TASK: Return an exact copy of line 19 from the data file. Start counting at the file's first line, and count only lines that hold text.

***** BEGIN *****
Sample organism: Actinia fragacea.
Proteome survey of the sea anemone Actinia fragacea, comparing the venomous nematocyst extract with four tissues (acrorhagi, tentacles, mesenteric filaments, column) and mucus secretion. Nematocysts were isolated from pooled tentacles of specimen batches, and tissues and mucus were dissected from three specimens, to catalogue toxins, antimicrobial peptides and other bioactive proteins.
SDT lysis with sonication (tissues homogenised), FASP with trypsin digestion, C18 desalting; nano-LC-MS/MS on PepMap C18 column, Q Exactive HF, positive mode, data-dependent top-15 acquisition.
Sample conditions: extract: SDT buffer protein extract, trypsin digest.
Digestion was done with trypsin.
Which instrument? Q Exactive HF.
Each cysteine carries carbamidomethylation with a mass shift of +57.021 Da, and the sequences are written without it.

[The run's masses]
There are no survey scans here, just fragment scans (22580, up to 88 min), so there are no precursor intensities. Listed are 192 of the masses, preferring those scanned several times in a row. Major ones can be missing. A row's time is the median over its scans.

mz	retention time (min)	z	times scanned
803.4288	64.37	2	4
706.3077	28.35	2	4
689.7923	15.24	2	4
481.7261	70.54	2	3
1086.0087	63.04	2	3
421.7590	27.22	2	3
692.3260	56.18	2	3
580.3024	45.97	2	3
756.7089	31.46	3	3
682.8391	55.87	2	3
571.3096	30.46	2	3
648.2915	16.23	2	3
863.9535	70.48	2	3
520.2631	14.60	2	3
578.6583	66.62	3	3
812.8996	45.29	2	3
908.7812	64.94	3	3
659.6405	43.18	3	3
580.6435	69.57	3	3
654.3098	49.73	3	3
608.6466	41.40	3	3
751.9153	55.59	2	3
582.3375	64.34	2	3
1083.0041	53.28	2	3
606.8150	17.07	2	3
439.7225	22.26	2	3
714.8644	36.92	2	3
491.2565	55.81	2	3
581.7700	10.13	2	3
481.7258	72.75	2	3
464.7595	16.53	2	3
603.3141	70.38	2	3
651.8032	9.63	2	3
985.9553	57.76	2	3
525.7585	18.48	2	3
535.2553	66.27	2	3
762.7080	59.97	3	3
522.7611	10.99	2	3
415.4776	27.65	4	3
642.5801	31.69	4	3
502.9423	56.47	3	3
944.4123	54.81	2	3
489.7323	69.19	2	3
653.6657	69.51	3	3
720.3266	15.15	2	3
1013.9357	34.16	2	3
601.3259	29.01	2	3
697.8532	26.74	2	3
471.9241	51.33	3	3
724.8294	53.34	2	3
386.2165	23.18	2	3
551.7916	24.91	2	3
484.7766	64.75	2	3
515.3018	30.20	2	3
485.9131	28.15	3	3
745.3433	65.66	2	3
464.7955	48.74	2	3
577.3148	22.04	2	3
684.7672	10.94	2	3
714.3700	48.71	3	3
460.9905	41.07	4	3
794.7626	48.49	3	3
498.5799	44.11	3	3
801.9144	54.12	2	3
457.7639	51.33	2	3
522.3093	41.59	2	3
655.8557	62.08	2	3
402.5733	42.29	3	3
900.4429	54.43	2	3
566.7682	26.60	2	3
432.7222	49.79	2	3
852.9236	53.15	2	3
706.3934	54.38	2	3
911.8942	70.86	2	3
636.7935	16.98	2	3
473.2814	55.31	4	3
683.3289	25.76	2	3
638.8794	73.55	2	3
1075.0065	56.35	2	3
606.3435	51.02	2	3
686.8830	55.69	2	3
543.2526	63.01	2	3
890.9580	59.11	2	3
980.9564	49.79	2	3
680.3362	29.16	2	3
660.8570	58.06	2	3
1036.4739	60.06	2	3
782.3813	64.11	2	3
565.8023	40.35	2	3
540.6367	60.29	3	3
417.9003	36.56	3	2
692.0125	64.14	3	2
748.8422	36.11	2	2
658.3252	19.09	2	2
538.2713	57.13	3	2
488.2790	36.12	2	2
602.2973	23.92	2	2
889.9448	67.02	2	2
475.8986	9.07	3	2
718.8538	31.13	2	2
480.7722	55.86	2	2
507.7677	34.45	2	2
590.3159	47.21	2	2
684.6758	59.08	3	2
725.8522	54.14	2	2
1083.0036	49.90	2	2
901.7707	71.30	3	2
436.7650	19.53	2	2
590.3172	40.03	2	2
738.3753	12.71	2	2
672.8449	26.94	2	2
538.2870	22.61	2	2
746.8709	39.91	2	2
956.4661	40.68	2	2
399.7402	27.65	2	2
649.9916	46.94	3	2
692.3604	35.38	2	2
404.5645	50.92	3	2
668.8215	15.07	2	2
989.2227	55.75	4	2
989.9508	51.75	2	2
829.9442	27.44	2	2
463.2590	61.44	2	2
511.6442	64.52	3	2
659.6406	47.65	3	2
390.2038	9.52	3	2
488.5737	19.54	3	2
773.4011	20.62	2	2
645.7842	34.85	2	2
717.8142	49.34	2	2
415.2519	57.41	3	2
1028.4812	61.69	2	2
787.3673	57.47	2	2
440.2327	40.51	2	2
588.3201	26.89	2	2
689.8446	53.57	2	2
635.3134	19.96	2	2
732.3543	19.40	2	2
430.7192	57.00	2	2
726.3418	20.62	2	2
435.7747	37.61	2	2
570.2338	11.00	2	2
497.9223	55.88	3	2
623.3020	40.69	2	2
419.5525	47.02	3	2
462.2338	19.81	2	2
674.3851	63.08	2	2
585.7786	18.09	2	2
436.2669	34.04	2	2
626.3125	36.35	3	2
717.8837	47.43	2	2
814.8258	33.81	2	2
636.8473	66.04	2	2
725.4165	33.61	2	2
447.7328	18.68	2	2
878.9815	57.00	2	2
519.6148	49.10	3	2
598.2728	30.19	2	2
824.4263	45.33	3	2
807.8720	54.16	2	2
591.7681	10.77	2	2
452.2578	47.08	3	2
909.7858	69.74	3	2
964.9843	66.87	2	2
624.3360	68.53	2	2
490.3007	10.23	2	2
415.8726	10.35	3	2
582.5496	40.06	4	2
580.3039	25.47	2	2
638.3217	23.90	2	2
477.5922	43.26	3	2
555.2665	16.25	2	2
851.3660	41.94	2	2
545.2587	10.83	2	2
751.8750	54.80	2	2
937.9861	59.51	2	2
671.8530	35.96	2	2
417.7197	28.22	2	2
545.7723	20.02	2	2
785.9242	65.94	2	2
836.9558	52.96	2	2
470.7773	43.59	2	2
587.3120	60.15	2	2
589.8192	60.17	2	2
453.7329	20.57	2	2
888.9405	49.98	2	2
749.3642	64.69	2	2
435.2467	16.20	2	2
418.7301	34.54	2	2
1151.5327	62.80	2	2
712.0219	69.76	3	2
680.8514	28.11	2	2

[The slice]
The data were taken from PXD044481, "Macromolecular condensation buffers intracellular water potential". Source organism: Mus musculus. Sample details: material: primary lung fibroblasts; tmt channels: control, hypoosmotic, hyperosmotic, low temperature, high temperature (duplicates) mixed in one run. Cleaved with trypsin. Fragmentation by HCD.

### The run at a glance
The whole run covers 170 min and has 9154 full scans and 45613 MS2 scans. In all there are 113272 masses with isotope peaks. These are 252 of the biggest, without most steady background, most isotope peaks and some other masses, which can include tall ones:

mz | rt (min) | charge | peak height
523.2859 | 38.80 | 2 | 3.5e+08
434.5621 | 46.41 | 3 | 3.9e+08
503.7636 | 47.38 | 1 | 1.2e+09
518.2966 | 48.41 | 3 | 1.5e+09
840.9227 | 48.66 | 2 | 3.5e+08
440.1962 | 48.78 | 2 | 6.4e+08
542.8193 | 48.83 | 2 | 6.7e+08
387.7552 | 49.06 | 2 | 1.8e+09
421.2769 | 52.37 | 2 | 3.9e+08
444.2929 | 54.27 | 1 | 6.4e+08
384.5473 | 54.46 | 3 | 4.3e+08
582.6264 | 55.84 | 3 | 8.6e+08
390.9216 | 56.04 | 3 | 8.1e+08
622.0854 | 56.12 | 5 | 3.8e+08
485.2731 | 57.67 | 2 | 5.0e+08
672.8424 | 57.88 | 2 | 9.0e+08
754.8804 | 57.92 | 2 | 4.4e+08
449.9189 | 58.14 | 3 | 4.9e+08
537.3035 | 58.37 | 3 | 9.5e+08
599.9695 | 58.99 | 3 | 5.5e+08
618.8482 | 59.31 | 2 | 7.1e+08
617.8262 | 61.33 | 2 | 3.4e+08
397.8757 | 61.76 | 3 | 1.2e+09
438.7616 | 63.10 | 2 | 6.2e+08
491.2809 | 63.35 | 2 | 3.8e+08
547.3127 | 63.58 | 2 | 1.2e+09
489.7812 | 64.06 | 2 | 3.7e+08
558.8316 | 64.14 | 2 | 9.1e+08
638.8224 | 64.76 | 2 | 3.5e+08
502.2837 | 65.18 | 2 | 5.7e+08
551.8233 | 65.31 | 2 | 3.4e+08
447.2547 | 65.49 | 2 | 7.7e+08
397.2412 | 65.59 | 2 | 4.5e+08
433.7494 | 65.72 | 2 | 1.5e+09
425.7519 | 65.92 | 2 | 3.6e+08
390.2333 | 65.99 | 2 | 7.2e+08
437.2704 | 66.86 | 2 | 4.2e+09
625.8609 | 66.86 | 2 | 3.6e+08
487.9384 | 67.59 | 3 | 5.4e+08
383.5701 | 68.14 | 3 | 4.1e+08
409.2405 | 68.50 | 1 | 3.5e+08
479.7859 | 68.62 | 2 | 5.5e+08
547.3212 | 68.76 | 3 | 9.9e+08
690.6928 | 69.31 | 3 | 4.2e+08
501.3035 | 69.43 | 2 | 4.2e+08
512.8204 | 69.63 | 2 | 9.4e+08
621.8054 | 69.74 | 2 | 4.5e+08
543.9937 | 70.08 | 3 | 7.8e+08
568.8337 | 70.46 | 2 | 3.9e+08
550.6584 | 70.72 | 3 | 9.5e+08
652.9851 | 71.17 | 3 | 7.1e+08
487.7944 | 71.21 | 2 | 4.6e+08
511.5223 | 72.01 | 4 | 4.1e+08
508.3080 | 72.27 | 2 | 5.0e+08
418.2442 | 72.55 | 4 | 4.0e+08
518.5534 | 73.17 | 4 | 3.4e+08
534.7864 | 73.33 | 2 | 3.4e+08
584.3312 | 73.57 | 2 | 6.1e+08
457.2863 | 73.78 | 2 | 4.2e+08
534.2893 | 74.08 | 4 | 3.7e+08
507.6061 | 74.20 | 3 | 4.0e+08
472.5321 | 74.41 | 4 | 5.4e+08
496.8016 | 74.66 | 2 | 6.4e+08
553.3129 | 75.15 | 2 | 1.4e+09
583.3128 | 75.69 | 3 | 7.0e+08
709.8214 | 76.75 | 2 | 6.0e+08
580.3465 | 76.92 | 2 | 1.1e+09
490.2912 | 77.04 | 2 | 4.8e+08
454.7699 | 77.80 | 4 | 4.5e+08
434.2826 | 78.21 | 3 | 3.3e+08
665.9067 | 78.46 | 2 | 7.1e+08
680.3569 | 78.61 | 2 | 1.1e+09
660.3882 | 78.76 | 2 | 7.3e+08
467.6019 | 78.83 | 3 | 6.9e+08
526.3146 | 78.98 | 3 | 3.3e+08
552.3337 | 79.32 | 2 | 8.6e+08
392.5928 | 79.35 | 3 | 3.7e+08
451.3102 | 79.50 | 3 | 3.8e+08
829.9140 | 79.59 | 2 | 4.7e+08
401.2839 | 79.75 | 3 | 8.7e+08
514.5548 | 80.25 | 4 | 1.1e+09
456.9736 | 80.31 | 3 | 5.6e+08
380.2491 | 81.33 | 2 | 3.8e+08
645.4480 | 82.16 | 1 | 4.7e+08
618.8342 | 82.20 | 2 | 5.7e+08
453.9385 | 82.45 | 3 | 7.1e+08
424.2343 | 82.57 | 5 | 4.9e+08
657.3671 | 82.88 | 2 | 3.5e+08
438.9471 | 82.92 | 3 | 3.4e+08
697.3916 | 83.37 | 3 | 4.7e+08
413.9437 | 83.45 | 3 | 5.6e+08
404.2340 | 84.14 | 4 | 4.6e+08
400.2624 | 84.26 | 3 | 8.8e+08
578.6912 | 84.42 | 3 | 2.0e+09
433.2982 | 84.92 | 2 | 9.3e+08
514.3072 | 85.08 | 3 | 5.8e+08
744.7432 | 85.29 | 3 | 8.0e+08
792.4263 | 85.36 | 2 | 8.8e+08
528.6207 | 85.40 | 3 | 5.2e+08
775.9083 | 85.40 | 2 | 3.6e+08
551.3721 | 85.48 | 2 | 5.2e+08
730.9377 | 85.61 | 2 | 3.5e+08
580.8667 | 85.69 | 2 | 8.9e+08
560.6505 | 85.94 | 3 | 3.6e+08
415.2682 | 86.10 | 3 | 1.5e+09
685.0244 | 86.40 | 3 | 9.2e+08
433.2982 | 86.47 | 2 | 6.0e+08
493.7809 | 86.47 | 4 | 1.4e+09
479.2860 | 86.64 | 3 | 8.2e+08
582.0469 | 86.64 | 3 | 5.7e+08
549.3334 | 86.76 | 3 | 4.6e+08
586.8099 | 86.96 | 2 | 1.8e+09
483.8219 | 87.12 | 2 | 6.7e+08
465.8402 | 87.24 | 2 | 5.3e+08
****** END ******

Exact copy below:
756.7089	31.46	3	3